All this suggests that at some point major media outlets will need to employ the content produced by independent providers (which happen’s now with Ford’s material, both as news footage and documentary film material). Ford also has some material that he may produce or direct himself as film in the usual industry (I’ve suggested he look at film direction, and pointed some places like Bryant Lake Bowl in Minneapolis where indie film creators often meet – a resource I recall from living there before. It’s all too easy to imagine a documentary series called “Protesters” winding up on cable.)
You could say that the “larger” independent news and commentary content creators (David Pakman is a good example, as is Tim Pool, and many others, although many of these do mostly interviews and analysis or commentary as opposed to Ford’s emphasis on raw footage with extensive and long length filming of protest events as is) are creating companies themselves that are likely to become sizable enough to have regular employees, benefits, etc., and become “mid-sized” providers like Vox, Buzzfeed, Vice (or on the conservative side, Breitbart). They may become corporatized. An important part of this process will be the ability to get customers to pay for content in a normal commercial sense, outside of donations (patronage) or behavioral advertising (persistent identifiers or cookies and the problems they create for visitor privacy, that are getting even more serious).
The Human Events link above proposes that platform use be set up legally as a “civil right” to prevent more Maza-Crowder-gates, or to downgrade the false sense of power that Silicon Valley has.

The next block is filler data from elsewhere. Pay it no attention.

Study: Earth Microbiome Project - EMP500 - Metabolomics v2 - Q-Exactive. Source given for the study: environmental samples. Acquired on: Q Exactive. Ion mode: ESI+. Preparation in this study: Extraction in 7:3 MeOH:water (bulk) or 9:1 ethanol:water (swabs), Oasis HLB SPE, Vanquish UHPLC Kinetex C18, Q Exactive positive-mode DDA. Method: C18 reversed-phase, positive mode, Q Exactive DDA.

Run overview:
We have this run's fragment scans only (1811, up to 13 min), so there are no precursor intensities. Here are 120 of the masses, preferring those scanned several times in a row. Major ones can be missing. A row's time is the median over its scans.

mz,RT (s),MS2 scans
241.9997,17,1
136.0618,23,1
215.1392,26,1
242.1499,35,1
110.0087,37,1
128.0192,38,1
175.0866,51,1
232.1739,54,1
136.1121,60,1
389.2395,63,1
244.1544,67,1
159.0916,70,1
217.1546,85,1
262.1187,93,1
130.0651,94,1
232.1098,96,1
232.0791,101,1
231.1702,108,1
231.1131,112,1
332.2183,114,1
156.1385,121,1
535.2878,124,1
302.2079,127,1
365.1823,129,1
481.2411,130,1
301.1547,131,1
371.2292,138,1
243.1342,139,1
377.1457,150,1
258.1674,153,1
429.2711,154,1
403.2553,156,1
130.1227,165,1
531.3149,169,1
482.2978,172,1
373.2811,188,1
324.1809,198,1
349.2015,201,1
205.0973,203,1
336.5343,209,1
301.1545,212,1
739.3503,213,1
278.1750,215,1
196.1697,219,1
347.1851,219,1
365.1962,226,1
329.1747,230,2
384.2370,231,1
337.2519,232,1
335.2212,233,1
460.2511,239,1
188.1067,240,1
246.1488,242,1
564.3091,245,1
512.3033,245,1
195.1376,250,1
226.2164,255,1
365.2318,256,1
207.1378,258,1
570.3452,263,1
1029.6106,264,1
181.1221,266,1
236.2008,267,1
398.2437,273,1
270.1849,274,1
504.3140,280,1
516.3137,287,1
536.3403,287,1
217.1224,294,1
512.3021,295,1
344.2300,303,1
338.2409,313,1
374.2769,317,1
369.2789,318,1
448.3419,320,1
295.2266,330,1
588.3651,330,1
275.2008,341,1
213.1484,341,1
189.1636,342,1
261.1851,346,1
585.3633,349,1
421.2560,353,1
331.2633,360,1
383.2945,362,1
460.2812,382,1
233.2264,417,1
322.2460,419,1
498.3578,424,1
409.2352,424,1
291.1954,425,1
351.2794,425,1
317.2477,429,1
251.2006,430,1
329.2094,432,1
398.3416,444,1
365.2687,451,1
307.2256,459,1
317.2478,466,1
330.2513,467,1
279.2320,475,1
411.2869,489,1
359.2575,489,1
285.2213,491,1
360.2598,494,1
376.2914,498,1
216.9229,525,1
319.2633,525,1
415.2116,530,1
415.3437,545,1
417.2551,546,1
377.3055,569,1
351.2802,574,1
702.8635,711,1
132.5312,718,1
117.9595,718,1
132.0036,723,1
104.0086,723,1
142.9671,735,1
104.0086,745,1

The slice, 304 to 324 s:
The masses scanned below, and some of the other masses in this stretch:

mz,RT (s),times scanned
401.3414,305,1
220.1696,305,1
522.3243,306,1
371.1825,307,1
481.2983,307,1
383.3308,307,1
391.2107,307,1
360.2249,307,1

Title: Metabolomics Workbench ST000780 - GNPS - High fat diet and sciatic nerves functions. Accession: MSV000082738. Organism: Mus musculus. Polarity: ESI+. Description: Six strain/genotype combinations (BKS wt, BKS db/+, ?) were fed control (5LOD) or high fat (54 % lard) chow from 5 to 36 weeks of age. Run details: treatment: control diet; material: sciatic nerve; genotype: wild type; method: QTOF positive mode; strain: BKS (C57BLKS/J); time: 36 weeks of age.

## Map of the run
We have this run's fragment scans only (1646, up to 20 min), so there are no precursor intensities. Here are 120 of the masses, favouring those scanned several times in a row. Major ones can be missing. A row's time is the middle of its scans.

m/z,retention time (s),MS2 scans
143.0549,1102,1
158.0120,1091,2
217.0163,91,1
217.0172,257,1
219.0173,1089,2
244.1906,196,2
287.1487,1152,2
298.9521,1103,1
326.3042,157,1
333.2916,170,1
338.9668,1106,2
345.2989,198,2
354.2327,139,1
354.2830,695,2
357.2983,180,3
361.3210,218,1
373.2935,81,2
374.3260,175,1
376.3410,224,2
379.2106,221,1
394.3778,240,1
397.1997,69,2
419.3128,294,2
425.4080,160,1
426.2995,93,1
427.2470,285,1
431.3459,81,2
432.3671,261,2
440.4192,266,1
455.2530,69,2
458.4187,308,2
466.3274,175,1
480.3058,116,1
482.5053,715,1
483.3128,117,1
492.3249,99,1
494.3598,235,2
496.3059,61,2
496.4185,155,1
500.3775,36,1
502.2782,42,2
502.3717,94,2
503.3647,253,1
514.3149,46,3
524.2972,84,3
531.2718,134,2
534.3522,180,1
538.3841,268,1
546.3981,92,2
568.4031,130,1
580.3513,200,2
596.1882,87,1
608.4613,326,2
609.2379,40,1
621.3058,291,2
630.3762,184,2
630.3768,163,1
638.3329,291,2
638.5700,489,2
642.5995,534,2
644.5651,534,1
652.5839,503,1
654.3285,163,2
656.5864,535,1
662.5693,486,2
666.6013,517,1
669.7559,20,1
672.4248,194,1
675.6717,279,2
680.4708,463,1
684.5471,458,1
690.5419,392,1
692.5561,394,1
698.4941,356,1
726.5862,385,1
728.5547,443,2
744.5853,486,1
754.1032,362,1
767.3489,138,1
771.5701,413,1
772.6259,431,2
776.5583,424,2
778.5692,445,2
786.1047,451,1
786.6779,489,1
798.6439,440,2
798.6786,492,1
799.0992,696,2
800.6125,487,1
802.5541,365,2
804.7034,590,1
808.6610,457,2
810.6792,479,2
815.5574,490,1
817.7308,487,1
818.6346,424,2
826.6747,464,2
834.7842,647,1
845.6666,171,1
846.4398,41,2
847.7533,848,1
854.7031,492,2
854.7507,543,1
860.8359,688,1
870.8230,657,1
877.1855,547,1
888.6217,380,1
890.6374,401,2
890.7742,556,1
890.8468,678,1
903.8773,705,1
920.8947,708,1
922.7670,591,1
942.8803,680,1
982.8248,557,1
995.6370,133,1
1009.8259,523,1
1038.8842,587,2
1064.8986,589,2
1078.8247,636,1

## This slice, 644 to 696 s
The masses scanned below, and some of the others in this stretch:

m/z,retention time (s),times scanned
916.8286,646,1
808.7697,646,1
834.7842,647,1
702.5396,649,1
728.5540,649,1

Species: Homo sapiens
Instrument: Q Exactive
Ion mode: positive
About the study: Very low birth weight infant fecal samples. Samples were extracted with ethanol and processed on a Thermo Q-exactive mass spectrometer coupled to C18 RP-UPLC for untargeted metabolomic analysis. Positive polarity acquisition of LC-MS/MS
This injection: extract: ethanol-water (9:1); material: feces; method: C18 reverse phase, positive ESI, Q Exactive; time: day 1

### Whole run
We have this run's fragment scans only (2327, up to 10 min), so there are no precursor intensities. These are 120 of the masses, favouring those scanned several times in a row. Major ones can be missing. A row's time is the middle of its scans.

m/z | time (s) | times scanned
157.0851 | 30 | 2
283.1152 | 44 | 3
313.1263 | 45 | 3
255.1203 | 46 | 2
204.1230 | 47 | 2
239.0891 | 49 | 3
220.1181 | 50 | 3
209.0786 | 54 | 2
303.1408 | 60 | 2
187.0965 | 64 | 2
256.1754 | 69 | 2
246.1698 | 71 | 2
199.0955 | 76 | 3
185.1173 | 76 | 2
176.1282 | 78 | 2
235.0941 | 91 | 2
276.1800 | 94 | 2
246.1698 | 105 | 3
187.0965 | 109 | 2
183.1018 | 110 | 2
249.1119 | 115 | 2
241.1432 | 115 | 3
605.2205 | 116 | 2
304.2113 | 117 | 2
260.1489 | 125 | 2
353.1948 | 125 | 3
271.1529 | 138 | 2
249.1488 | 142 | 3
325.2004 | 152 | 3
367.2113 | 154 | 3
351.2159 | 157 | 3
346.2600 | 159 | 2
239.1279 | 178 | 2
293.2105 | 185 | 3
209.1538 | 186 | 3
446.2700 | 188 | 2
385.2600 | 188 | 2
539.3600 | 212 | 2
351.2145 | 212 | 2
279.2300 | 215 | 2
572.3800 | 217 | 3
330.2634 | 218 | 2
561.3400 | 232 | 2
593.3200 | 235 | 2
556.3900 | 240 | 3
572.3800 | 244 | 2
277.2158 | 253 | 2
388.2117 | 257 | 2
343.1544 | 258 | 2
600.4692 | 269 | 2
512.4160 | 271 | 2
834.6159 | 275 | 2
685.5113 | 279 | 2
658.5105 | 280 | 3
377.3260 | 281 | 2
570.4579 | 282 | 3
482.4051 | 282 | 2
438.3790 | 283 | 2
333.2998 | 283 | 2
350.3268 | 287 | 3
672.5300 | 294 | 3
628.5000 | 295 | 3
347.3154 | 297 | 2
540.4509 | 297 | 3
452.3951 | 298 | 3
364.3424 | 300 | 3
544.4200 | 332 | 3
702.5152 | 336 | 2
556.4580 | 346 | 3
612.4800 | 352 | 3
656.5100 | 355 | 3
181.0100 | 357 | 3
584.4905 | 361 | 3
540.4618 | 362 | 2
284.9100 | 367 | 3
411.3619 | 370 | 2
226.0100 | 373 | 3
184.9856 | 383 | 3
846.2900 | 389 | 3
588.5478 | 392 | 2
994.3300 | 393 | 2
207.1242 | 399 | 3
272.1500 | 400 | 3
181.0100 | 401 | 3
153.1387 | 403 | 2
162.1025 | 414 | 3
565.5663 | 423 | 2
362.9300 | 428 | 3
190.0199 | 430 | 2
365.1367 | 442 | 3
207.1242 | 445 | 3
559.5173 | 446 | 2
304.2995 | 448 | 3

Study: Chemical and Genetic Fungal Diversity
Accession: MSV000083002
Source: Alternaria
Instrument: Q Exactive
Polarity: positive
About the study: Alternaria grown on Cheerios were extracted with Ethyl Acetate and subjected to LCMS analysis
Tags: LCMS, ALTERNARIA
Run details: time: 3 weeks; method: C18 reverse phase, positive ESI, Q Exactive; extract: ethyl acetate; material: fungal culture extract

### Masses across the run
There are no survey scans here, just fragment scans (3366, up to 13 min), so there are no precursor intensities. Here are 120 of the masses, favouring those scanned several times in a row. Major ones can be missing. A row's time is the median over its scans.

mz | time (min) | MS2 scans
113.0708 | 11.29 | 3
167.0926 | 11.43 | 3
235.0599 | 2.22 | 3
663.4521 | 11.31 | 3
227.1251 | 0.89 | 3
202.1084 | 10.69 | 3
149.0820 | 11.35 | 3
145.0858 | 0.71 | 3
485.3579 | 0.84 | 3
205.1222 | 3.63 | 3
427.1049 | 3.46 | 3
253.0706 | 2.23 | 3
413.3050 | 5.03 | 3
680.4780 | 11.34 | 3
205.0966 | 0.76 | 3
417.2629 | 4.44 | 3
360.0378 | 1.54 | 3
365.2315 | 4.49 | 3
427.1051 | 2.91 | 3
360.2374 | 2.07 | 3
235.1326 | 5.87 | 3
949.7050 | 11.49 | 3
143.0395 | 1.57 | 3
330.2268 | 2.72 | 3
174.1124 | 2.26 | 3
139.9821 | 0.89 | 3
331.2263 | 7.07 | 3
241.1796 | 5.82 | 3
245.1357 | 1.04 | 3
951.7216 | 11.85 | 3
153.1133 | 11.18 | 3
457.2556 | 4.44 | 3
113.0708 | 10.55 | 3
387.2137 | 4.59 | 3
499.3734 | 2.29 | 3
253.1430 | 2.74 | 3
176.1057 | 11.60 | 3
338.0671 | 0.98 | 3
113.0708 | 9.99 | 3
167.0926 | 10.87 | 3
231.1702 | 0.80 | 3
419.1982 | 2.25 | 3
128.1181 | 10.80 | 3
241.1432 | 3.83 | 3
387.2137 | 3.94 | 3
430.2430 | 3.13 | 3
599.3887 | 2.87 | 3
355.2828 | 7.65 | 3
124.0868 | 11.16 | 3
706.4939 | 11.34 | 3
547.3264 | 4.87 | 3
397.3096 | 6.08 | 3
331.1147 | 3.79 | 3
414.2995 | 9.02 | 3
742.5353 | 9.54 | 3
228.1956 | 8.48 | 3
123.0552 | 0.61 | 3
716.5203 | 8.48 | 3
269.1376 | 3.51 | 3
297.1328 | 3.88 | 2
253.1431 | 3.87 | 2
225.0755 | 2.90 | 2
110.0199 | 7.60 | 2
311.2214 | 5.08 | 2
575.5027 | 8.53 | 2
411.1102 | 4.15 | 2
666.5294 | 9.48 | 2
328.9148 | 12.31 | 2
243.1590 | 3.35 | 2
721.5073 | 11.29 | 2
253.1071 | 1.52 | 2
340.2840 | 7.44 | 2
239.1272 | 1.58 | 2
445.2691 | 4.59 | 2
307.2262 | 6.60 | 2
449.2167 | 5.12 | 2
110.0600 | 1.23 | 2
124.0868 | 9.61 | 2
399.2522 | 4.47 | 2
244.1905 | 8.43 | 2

I have noted in previous posts that this sort of belief (that you have a right to no gatekeeping) is naïve, especially if you consider how the world worked until the late 1990s. It is likely that eventually platforms like YouTube and even the “free speech” replacements today will windup background-checking (and even “social-credit”) persons who want to broadcast themselves on platforms. Legitimate commercial viability (in the normal consumer sense) will matter. However, the larger independent creators (who have built the technical skills and new efficiencies and have some ability to organize or hire others) will probably be OK in this environment, and that would include many of the major “independent” news and commentary channels today.
But, alas, wait, in the midst of COPPA and everything else, in late November, Susan Wojcicki sent a letter to creators saying there will be more effort to match “yellow” rated videos with more narrowly focused advertisers after all, which may “finally” explain YouTube’s finally agreeing to allow News2share (and probably other affected channels) some monetization “again”. (See the embedded video above.) Note that the letter, toward the end, notes some recent improvements with behind-the-scenes negotiations with the EU in the interpretation of Article 17 of the Copyright Directive. This is important and I will come back to this in a subsequent post with more details (concerning a platform's downstream liability.) Somehow, this whole narrative reminds me of my own ninth grade.